Home News KLEM News for Tuesday, April 9

KLEM News for Tuesday, April 9

The Plymouth County Board of Supervisors approved their road construction budget and plan today. This plan includes a total of 15.7 million dollars in construction, of which the county will spend 4.7 million for bridge and culvert projects. Another 6 million dollars in federal bridge and resurfacing projects are in the plan, and some 4.1 one million dollars in state funding for bridge and repaving projects. The 2025 projects are part of a five year plan for road and bridge replacement construction in Plymouth County.


The Plymouth County Board of Supervisors approved a new general fund tax levy for the county’s 2024-25 budget, after a public hearing this morning.
The new levy was reduced to $3.43 per thousand in Fiscal year 2024-25, down from the current $3.50.
While the levy was reduced from the current budget year, tax dollars increased, because tax valuations increased. Property values this year totaled 1.92 billion dollars in Plymouth County, while for next year, they will increase to 2.07 billion. Tax dollars raised in the next fiscal year will be 7.12 million, compared to the current 6.86 million. The Additional General Fund dollars bill be put toward salaries and insurance premiums. The increased Rural Fund dollars will be put toward secondary road use.


A consultant has been hired for a paving project at the Le Mars Municipal Airport. Bolton and Menk was hired by the city as a consultant on a project to pave a taxiway to two new hangars at the airport. Bid opening on the project is April 29, and an environmental assessment has already concluded. Construction will begin in September of this year. The project is to be finished by May 2025. The consultant’s fee is 146-thousand dollars.



A Le Mars bike shop has changed hands.  Bike Central has a new owner – Corey Cunard of Le Mars, purchased the business from Kevin and Dawn Richards.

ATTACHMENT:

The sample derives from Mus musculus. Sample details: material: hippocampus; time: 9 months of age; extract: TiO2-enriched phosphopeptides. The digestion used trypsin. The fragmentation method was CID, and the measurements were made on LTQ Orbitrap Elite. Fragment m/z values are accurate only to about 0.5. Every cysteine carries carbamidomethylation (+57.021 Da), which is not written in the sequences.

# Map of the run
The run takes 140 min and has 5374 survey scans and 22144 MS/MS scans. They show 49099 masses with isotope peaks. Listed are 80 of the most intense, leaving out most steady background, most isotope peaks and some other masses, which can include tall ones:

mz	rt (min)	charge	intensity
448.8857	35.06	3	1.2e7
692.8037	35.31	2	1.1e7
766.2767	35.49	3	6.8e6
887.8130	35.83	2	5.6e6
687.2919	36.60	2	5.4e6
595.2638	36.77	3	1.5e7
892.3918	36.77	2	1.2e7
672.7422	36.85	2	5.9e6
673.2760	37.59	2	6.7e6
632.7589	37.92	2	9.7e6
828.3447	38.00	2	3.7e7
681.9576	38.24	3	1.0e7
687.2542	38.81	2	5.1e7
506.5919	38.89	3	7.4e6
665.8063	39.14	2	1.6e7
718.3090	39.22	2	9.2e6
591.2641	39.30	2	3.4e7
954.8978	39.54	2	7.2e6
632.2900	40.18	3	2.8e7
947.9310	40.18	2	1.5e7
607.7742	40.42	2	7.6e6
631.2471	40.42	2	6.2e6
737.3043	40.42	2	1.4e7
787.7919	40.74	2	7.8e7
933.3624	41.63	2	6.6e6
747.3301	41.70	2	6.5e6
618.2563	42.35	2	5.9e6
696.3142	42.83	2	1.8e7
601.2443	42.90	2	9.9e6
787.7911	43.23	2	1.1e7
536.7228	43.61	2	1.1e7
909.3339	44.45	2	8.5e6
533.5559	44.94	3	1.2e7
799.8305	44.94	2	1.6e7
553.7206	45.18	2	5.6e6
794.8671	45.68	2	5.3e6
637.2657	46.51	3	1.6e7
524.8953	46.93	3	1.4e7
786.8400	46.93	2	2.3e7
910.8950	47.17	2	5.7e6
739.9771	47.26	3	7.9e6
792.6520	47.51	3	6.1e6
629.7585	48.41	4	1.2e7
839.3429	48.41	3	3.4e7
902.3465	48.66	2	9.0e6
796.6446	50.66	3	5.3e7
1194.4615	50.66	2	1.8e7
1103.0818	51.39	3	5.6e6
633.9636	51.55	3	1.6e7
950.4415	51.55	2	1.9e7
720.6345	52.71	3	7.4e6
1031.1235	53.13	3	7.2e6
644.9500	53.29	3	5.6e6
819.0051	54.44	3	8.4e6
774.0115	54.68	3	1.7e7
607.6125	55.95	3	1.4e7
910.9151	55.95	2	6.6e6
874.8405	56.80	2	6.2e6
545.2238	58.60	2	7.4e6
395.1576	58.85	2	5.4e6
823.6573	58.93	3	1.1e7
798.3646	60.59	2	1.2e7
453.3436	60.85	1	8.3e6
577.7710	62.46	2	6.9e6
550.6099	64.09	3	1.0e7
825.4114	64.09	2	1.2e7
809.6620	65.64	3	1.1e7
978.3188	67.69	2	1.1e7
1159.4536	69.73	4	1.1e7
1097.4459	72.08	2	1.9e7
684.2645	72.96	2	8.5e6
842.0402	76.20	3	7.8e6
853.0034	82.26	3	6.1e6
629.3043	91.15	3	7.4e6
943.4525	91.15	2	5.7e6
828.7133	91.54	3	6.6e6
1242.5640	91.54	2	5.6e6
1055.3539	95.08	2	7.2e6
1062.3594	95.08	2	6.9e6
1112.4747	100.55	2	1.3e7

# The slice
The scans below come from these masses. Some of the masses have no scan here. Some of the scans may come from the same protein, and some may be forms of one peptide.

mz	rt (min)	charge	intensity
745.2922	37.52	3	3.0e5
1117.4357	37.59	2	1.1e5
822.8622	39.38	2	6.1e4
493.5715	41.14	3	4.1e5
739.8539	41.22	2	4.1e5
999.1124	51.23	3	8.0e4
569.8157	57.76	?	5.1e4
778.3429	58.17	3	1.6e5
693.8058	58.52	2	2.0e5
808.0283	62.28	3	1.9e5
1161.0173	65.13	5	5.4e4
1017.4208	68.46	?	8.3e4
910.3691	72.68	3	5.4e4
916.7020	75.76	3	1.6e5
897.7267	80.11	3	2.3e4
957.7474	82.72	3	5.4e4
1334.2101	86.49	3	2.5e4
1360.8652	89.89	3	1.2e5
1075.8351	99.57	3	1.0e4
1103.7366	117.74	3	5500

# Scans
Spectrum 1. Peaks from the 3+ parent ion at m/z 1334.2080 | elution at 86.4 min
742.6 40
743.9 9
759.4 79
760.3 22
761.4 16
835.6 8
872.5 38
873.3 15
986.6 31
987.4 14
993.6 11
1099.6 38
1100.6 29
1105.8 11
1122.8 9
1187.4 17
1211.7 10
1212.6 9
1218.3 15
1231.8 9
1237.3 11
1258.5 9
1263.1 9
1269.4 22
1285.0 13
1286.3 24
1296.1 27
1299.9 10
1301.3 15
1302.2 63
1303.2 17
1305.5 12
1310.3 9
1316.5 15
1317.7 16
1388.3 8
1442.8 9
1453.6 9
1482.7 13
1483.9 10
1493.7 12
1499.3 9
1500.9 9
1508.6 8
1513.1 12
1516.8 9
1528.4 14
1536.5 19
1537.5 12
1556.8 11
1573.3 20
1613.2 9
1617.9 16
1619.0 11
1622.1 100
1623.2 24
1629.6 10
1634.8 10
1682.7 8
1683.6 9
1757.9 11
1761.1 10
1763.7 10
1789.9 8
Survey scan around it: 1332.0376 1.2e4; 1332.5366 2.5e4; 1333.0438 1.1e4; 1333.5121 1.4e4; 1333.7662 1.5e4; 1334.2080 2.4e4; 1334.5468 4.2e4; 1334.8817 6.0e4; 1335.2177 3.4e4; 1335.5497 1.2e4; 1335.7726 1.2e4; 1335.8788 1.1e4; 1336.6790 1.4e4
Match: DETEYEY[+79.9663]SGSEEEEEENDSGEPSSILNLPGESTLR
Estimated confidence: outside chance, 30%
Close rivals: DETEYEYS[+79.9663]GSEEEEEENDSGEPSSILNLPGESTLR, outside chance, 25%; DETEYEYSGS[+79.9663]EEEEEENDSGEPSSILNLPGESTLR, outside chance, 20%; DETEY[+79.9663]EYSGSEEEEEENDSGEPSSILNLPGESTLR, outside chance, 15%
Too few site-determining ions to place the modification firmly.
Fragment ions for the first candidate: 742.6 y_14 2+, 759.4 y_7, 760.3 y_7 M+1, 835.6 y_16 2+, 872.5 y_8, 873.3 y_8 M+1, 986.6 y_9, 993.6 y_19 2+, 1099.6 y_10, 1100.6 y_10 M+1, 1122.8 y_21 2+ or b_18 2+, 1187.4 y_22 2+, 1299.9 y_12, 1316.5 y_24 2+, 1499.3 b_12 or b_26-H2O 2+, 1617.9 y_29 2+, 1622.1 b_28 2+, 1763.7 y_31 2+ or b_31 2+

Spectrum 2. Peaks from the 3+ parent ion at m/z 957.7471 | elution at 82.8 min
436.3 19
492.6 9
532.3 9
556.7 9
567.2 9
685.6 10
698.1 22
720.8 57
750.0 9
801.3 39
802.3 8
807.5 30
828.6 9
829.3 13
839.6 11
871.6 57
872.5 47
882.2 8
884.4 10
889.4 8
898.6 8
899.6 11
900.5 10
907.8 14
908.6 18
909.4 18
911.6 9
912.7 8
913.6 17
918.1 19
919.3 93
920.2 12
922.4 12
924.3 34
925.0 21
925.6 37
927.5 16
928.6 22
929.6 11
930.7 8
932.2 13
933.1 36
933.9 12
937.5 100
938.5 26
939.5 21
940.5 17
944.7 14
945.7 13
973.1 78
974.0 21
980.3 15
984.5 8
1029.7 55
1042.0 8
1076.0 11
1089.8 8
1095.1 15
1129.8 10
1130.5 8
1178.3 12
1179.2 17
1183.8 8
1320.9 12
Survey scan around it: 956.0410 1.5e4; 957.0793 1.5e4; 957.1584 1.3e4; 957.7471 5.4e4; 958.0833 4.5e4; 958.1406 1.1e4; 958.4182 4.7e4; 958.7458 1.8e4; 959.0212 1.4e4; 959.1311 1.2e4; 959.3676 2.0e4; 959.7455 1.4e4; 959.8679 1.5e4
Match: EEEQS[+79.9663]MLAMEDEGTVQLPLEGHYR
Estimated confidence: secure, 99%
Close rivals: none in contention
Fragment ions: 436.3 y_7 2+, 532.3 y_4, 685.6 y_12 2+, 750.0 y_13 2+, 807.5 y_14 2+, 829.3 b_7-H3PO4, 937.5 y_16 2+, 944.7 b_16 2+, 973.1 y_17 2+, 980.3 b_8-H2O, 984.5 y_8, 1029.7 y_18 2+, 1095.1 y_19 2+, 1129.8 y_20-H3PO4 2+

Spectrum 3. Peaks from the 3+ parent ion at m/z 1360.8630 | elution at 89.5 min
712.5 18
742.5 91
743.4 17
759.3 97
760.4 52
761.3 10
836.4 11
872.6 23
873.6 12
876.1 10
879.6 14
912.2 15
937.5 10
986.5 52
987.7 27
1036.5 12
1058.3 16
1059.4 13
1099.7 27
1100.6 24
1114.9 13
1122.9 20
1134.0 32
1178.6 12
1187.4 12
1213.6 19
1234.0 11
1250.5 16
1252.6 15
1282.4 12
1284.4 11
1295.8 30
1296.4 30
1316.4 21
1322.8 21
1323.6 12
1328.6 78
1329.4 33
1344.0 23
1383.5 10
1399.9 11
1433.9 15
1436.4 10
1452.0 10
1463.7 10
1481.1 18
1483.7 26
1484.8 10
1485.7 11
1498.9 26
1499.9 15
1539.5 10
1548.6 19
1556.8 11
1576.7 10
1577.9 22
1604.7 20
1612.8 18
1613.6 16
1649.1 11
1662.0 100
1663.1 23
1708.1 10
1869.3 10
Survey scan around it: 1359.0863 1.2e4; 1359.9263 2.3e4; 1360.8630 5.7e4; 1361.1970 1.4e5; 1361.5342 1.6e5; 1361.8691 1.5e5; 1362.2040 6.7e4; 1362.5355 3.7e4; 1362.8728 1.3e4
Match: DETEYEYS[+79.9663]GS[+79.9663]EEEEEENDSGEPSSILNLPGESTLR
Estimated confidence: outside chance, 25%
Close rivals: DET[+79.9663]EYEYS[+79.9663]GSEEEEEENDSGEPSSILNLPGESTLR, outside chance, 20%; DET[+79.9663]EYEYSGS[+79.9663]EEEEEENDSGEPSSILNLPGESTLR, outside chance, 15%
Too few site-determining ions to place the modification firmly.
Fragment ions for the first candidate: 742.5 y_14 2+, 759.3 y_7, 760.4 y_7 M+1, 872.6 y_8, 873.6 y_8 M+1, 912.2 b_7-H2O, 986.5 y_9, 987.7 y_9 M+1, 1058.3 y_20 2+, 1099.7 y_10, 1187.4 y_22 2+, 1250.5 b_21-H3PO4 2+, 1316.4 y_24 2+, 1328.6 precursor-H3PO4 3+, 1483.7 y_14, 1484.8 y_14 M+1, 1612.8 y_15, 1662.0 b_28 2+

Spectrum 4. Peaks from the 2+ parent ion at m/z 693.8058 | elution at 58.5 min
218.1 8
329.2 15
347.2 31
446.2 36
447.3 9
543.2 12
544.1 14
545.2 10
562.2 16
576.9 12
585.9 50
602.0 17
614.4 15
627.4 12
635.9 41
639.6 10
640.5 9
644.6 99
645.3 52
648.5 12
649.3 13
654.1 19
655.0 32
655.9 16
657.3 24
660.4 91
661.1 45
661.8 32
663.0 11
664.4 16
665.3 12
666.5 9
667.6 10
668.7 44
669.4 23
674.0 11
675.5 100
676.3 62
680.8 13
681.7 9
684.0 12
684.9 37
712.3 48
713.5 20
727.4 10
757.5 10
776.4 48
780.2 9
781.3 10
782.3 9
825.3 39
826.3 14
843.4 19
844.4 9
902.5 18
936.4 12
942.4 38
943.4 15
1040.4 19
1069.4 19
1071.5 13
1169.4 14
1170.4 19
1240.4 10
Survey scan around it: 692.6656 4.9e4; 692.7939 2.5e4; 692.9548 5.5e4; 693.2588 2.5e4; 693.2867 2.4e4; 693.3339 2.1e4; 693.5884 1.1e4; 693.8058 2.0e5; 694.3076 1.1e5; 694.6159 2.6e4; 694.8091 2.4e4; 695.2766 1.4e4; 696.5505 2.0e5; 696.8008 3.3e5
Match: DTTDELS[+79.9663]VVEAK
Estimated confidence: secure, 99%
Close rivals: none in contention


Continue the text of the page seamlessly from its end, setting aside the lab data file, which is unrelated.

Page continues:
To Cunard, Bike Central is as much a hobby as it is a business.


He’s finding out the learning curve in adjusting to the bike business.


Cunard is forming his vision and mission for Bike Central.


Corey and his wife Jill have four children, all under the age of seven.  He wants to promote families cycling together.



An  Ames man was injured Saturday afternoon in a one vehicle rollover accident southeast of Alton.  The Sioux County Sheriffs Office says 19 year old David Copley was driving a small pickup north on county road L14, four miles southeast of Alton, when he lost control of the vehicle, entered the west ditch and rolled.  Copley was transported to Orange City Area Health and was later flown to Sanford Medical Center in Sioux Falls for further treatment of injuries.  Copley was cited for failure to maintain control of a motor vehicle.  The sheriff’s office was assisted by Orange City and Alton Police, Fire and Ambulance.



A coalition that supports Iowa’s long-standing “Bottle Bill” says 29 counties are now “redemption deserts” where there is nowhere to take an empty beverage can or bottle and redeem the deposit fee. Iowa lawmakers changed the Bottle Bill in 2022. Retailers that sell pop, beer and other beverages can opt out of the requirement to accept empties and pay deposits if there’s a redemption center nearby. The Cleaner Iowa coalition surveyed hundreds of Iowa retailers that sell beverages and collect the nickel deposit. It found only 18-and-a-half percent of Iowa grocery stores that responded continue to accept empties and pay back the deposits. Cleaner Iowa’s survey did connect with 143 retailers that were not allowed by the new law to opt out — and just eight were still accepting empty containers.



Federal tax returns are due next Monday, and Iowans who think they’re not going to have their forms filled out by then should file for an extension. I-R-S spokesman Christopher Miller says it’s a simple process to file an extension request at i-r-s-dot-gov, and you don’t even need to give the agency a reason to file for an extension. Miller says the first request you make for an extension is automatically granted. You get six more months to finish your taxes, which takes you all the way through October. If you owe taxes, be sure to make a payment before next week’s deadline, because Miller reminds — an extension on filing is not an extension on paying.